Ballas, S. K. (1991). Sickle cell anemia with few painful crises is characterized by decreased red cell deformability and increased number of dense cells. American Journal of Hematology, 36(2), pp. 122-30.
    Ballas SK. Sickle Cell Anemia With Few Painful Crises Is Characterized By Decreased Red Cell Deformability and Increased Number of Dense Cells. Am J Hematol. 1991;36(2):122-30. PubMed PMID: 1707225.
    * Article titles in AMA citation format should be in sentence-case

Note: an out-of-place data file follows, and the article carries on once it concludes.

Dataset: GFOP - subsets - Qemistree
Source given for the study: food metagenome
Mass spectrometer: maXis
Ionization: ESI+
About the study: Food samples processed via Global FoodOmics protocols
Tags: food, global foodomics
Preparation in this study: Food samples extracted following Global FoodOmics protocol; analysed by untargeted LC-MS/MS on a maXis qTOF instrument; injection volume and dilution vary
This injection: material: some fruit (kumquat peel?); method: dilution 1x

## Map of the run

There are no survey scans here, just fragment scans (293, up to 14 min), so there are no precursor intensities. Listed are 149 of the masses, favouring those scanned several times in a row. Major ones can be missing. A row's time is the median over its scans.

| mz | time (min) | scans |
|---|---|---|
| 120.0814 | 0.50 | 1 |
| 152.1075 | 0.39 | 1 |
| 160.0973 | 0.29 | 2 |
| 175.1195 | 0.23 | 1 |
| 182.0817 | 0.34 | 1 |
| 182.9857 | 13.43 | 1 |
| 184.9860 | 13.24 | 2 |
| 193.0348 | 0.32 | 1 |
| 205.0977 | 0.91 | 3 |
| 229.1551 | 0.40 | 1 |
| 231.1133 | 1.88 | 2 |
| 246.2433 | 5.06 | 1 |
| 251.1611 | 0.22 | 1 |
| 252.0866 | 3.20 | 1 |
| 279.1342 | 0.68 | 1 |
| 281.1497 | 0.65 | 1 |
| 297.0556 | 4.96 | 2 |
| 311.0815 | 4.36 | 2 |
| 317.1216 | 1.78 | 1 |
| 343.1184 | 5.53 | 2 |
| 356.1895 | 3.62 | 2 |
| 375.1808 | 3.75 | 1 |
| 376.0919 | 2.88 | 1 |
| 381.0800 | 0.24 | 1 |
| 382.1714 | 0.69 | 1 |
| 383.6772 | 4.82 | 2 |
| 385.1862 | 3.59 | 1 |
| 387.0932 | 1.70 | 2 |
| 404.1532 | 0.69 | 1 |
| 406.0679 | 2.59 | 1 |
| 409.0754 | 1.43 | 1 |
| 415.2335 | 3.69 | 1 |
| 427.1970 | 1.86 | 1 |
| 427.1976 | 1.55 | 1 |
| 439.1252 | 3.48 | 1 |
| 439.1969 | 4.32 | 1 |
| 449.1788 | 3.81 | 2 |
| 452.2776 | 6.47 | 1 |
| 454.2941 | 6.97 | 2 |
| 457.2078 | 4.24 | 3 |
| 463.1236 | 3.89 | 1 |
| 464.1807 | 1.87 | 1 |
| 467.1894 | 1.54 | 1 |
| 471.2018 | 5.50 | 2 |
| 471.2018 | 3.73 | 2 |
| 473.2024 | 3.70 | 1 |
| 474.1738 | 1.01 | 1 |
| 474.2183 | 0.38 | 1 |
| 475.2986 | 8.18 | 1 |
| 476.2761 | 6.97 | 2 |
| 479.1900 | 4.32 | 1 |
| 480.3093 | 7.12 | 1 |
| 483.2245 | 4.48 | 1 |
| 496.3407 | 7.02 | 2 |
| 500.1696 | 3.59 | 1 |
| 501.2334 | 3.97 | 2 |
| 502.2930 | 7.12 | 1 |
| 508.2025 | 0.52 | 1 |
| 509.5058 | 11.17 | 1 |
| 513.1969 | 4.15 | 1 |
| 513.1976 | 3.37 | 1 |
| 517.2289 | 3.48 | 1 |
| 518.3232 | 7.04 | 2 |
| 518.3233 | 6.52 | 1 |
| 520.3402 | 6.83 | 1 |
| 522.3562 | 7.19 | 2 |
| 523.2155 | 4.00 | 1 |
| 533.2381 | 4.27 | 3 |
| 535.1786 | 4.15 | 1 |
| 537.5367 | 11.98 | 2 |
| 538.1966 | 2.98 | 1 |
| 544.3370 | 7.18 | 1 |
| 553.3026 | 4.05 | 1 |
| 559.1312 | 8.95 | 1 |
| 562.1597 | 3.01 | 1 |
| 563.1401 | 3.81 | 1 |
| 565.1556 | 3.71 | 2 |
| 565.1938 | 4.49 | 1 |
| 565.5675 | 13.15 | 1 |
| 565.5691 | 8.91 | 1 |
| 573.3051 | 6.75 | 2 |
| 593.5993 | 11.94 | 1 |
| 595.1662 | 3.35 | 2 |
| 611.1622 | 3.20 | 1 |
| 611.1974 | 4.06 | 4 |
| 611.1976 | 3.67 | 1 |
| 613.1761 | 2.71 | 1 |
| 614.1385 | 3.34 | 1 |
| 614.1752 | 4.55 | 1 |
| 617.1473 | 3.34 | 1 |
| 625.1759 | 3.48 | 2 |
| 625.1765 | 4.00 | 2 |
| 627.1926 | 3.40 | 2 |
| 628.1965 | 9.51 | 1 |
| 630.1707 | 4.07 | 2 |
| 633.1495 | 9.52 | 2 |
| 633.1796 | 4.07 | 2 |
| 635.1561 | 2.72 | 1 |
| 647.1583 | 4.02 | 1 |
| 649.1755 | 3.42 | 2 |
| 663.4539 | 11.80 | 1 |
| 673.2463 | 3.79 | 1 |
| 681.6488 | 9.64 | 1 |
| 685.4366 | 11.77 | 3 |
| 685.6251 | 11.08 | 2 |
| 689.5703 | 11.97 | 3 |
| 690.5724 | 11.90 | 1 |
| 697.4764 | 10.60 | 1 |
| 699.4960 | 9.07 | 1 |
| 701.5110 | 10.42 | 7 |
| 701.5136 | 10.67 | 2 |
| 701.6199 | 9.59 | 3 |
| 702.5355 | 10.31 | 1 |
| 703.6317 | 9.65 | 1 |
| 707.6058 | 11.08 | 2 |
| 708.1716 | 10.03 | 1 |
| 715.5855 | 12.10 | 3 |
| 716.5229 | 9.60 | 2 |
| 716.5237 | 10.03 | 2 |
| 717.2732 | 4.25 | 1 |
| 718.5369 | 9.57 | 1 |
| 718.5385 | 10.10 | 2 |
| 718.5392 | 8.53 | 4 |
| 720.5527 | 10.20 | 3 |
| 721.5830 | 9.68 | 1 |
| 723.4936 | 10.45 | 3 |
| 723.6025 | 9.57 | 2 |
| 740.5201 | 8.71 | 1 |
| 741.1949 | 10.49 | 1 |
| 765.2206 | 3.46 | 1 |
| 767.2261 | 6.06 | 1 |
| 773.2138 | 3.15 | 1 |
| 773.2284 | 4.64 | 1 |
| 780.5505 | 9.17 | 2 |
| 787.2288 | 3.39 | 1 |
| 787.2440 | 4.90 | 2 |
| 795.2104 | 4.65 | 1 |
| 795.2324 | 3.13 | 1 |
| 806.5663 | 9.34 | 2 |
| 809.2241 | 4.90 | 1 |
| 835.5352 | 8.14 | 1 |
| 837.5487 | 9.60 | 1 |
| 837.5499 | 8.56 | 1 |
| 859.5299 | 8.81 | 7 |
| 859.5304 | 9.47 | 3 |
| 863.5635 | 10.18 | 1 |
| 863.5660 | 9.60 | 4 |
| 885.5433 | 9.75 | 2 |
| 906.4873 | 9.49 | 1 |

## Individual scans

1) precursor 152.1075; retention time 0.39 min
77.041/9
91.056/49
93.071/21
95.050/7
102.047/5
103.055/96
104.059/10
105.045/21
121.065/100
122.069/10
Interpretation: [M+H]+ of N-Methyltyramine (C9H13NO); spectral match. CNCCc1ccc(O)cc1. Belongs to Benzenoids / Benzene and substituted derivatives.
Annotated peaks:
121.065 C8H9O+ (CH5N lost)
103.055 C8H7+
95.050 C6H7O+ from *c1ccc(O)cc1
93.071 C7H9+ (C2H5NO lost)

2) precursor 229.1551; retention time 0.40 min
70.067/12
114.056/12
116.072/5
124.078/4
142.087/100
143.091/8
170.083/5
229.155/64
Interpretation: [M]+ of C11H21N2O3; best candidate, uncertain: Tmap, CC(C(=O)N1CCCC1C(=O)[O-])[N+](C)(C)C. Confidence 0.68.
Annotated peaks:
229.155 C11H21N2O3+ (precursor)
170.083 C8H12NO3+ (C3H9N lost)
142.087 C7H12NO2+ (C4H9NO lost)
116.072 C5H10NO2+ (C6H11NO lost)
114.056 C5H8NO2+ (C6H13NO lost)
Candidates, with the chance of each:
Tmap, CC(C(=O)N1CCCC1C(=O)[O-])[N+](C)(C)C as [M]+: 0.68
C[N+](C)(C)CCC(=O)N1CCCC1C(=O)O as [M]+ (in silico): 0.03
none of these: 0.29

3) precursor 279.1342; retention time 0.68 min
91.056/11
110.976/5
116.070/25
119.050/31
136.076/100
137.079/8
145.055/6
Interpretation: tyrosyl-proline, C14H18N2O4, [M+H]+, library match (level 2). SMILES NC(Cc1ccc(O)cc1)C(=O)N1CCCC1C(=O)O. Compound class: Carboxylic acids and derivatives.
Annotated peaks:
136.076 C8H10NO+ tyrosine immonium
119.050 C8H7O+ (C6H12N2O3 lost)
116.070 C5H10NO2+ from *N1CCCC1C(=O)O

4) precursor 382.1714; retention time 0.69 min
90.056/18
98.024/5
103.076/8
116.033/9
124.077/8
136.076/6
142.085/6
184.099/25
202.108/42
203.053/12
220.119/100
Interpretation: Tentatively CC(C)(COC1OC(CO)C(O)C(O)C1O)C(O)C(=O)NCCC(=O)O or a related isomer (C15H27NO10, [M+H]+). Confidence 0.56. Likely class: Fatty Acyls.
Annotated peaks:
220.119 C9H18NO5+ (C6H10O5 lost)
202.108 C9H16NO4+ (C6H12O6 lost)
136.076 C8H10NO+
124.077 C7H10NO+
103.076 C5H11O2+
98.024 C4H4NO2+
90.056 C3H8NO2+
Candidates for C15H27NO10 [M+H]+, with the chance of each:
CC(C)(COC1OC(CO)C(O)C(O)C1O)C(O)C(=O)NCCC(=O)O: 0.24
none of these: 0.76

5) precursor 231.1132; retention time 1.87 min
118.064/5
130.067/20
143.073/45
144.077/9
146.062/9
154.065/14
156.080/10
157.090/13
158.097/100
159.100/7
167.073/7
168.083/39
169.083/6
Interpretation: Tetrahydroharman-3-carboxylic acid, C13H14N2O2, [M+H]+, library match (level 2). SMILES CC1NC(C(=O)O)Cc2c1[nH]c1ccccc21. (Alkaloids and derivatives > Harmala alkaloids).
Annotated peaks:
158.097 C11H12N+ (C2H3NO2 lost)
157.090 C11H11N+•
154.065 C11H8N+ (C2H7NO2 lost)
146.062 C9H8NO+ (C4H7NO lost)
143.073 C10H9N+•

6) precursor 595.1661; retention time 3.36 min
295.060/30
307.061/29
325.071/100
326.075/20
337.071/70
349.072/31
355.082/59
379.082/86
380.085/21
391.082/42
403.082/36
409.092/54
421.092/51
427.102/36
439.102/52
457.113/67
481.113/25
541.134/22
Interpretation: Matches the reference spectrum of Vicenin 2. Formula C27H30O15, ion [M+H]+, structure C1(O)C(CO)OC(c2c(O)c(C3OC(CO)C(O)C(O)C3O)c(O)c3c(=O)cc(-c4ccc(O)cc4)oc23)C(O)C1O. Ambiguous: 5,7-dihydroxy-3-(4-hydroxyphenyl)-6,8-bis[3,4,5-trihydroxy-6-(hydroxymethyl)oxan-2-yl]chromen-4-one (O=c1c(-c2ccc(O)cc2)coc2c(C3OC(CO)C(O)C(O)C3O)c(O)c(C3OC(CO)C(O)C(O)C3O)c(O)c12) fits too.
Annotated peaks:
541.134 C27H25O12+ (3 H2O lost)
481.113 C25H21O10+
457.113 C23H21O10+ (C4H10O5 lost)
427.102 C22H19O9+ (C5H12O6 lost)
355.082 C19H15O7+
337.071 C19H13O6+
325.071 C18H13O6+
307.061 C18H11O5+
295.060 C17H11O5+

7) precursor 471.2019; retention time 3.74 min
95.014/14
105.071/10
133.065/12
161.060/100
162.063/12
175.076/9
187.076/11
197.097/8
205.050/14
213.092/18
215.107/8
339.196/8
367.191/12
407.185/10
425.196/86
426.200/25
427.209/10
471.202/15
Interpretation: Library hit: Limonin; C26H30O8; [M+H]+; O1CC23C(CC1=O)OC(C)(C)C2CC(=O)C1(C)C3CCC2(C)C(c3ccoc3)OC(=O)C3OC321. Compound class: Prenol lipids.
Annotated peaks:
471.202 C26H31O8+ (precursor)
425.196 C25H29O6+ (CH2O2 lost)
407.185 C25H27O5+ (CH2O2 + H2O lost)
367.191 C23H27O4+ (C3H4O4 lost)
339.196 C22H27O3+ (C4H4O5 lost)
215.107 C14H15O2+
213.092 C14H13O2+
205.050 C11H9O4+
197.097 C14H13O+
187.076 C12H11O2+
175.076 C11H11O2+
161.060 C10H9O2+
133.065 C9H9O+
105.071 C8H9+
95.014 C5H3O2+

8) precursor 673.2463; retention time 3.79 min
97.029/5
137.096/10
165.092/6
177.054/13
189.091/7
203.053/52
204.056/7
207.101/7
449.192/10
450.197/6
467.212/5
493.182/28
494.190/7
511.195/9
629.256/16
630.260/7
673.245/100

TY - JOUR T1 - Sickle cell anemia with few painful crises is characterized by decreased red cell deformability and increased number of dense cells. A1 - Ballas,S K, PY - 1991/2/1/pubmed PY - 1991/2/1/medline PY - 1991/2/1/entrez SP - 122 EP - 30 JF - American journal of hematology JO - Am. J. Hematol. VL - 36 IS - 2 N2 - The frequency and severity of the painful sickle cell crisis vary greatly among affected patients. Aside from a high level of Hb F(greater than 20%) there is no established parameter which may modulate the clinical severity of the disease. In this paper we describe two groups of adult patients with homozygous SS and present their characteristics. The division into these two groups was on the basis of relatively low RBC deformability (less than or equal to 37% of control) and high RBC deformability (greater than 65% of control) in the steady state. None of the patients had alpha-gene deletion and all had Hb F level less than 6.0%. Each patient was followed for a minimum of 3 years. The number of dense cells was quantitated by centrifugation on discontinuous Stractan gradient. RBC deformability index in isotonic medium (DI 290) was determined by ektacytometry and expressed as % of control. The patients with low RBC deformability had significantly less painful crises and more leg ulcers than those patients with high RBC deformability. The average number of dense cells was 22.2% and 9.8% of total circulating cells in the first and second group respectively. Moreover, the group with high red cell deformability had 33% mortality during the study period whereas no deaths occurred in the group with low RBC deformability. The data indicate that there is a subset of patients with SS who have relatively few painful crises despite low Hb F level. We wish to designate these by the acronym MIDDD syndrome: Mild disease as far as painful crises are concerned, increased number of Dense cells, and Decreased red cell Deformability. In addition these patients have high incidence of leg ulcers, have low incidence of urinary tract infection, and less mortality. Cellular factors seem to contribute to the incidence of painful crises. SN - 0361-8609 UR - https://www.unboundmedicine.com/medline/citation/1707225/Sickle_cell_anemia_with_few_painful_crises_is_characterized_by_decreased_red_cell_deformability_and_increased_number_of_dense_cells_ L2 - https://onlinelibrary.wiley.com/resolve/openurl?genre=article&sid=nlm:pubmed&issn=0361-8609&date=1991&volume=36&issue=2&spage=122 DB - PRIME DP - Unbound Medicine ER -